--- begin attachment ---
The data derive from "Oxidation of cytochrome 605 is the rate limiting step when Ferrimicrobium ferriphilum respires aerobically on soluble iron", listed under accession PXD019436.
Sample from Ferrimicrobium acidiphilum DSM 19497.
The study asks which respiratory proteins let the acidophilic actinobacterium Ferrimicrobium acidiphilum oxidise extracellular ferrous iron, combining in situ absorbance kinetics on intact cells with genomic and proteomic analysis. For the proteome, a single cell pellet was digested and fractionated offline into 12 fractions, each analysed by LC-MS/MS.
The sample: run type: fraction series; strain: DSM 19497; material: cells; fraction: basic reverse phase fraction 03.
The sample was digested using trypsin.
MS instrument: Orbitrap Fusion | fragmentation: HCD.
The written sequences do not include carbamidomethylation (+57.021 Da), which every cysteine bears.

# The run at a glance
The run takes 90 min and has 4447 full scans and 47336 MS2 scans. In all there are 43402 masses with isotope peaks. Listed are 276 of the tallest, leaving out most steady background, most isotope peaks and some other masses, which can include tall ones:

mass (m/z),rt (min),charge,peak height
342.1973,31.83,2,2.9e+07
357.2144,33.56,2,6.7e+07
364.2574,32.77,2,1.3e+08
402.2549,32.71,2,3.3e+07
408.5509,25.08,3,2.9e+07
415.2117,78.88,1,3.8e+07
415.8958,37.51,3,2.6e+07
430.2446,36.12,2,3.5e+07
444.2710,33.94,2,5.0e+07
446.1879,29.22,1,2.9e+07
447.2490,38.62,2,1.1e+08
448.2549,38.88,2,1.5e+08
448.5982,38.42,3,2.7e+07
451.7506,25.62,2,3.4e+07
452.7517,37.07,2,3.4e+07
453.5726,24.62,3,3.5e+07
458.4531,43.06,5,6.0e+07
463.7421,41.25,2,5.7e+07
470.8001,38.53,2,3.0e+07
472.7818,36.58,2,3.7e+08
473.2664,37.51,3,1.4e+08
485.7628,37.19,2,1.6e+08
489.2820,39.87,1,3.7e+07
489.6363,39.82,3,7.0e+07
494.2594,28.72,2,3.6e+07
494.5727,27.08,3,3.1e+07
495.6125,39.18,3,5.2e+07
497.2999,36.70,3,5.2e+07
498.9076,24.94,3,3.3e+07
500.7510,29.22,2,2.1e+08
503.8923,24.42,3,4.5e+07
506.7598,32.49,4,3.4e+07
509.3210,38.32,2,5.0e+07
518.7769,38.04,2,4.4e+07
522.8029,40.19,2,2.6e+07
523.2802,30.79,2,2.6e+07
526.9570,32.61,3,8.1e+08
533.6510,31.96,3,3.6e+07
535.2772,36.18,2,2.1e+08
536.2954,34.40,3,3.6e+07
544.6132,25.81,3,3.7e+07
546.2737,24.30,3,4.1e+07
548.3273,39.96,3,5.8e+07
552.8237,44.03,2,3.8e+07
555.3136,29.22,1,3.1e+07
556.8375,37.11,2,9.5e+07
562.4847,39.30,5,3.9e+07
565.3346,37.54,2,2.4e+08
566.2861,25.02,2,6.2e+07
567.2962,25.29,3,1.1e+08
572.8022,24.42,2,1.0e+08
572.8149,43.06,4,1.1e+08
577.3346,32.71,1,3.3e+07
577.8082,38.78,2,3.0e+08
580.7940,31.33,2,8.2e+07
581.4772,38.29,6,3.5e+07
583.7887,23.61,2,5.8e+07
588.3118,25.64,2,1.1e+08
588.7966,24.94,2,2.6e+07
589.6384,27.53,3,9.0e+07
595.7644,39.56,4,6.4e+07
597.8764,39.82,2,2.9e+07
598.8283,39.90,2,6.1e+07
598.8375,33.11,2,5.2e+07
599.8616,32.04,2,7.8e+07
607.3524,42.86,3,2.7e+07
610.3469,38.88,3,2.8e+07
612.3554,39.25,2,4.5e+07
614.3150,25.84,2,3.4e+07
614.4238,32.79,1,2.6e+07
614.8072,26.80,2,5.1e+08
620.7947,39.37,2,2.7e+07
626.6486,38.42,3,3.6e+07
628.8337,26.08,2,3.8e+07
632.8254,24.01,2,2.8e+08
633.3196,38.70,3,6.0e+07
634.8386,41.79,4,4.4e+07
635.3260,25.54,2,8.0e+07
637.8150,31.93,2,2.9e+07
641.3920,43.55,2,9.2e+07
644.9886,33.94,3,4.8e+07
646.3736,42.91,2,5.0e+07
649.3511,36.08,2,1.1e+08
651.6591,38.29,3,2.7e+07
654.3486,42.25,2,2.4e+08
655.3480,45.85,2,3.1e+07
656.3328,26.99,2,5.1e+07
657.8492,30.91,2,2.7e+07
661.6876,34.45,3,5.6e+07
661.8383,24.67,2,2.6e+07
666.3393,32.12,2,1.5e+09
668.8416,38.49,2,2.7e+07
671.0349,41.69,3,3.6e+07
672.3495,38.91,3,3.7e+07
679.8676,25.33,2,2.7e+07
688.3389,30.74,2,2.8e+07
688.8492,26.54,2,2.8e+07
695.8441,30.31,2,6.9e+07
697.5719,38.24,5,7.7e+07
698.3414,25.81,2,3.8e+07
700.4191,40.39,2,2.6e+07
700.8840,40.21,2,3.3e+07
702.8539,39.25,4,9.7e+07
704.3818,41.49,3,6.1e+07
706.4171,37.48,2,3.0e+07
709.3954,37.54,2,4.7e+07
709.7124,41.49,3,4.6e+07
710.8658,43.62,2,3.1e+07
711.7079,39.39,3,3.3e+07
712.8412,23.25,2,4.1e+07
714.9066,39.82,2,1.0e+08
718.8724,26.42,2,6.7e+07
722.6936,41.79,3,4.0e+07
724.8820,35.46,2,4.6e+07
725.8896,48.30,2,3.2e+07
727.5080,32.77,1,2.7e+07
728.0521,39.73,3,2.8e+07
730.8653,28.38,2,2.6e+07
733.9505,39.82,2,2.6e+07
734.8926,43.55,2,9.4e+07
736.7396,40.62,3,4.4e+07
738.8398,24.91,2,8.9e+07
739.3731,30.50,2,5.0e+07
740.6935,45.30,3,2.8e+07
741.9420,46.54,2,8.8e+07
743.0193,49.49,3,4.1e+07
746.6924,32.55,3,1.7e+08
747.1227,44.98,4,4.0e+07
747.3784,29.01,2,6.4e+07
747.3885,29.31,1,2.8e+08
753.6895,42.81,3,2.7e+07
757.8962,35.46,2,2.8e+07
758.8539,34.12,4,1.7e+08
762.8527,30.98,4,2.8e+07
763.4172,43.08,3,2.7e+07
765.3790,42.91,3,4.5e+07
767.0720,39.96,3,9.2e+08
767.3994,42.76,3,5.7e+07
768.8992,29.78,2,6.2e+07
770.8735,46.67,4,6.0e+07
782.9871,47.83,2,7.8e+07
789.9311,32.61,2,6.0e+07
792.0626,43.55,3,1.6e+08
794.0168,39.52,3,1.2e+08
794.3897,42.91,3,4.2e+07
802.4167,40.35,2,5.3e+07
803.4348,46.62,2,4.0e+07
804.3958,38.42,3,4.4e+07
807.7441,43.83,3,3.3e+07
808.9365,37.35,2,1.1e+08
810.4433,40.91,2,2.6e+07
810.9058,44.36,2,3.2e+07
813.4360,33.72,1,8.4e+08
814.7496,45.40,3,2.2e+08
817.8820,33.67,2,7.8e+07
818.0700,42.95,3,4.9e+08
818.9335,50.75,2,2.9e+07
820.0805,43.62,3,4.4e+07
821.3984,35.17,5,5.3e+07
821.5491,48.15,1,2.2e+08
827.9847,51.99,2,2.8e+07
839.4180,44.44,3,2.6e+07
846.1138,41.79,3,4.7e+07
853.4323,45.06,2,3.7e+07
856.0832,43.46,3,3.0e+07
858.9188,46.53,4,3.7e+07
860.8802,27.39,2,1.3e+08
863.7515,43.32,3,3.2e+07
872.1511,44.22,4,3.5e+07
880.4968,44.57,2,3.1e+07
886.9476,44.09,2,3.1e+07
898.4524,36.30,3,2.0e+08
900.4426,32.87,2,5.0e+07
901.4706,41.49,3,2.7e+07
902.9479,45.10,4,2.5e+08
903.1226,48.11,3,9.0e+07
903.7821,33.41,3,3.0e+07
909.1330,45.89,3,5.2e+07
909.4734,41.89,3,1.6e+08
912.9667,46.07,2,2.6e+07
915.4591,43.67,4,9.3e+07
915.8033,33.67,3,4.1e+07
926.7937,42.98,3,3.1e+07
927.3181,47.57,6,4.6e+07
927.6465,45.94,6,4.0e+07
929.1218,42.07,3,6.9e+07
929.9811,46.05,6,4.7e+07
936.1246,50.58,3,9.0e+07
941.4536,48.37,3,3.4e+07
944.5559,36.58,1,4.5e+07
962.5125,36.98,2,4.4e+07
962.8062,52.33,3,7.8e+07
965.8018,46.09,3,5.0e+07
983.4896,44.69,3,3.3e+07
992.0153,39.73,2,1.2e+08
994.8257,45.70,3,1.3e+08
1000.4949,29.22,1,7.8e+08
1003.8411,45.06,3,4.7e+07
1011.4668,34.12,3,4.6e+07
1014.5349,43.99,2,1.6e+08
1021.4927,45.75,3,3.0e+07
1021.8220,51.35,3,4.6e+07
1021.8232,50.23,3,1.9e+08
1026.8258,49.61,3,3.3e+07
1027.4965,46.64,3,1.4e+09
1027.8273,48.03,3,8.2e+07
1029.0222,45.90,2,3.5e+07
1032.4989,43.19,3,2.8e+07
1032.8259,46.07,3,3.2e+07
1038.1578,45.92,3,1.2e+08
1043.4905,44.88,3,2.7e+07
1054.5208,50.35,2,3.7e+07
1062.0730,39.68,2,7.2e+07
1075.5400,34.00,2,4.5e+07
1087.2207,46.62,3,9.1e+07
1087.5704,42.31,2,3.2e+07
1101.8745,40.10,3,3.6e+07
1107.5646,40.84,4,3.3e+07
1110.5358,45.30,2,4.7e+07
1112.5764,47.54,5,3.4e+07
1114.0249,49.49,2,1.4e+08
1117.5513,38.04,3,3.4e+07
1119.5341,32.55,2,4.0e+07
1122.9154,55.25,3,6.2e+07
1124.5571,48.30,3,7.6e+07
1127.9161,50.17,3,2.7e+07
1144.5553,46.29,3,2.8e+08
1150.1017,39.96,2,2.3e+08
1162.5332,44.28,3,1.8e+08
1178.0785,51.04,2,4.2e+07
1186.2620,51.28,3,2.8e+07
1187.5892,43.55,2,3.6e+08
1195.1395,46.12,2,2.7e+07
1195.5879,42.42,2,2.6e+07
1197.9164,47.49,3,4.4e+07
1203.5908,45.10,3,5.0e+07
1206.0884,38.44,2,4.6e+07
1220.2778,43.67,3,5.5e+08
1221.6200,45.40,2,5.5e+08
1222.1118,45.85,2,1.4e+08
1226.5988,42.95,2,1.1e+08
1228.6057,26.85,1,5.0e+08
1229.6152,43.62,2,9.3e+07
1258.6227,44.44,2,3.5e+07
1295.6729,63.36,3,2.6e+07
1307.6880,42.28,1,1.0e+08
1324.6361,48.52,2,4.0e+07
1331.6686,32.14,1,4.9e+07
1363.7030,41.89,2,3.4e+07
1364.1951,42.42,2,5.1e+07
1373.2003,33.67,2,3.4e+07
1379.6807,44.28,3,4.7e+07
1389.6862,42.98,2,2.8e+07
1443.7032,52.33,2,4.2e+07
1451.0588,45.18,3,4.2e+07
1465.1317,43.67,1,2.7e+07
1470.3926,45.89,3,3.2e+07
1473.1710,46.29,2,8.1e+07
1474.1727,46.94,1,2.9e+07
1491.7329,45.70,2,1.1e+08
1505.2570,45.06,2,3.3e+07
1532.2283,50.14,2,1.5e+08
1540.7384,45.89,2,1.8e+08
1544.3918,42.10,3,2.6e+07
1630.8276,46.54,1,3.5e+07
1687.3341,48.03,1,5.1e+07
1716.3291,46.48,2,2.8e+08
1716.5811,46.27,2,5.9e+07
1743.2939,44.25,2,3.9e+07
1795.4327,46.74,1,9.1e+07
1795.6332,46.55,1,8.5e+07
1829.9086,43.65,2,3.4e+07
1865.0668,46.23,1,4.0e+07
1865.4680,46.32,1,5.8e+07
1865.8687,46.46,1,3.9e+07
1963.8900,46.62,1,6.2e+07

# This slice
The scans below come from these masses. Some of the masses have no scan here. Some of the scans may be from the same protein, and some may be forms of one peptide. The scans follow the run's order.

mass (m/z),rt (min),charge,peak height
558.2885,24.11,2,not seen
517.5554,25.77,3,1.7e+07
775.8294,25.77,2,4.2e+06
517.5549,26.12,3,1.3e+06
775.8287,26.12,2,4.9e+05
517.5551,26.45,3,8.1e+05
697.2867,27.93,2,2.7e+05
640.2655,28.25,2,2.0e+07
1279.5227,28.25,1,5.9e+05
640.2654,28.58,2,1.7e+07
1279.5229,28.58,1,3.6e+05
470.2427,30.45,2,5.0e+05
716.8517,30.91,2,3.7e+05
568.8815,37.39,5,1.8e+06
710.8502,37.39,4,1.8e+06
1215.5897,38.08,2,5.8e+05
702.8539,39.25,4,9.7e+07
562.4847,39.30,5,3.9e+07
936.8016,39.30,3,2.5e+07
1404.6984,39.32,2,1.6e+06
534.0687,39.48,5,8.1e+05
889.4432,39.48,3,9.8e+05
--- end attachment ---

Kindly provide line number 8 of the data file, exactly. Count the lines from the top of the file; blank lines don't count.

# The run at a glance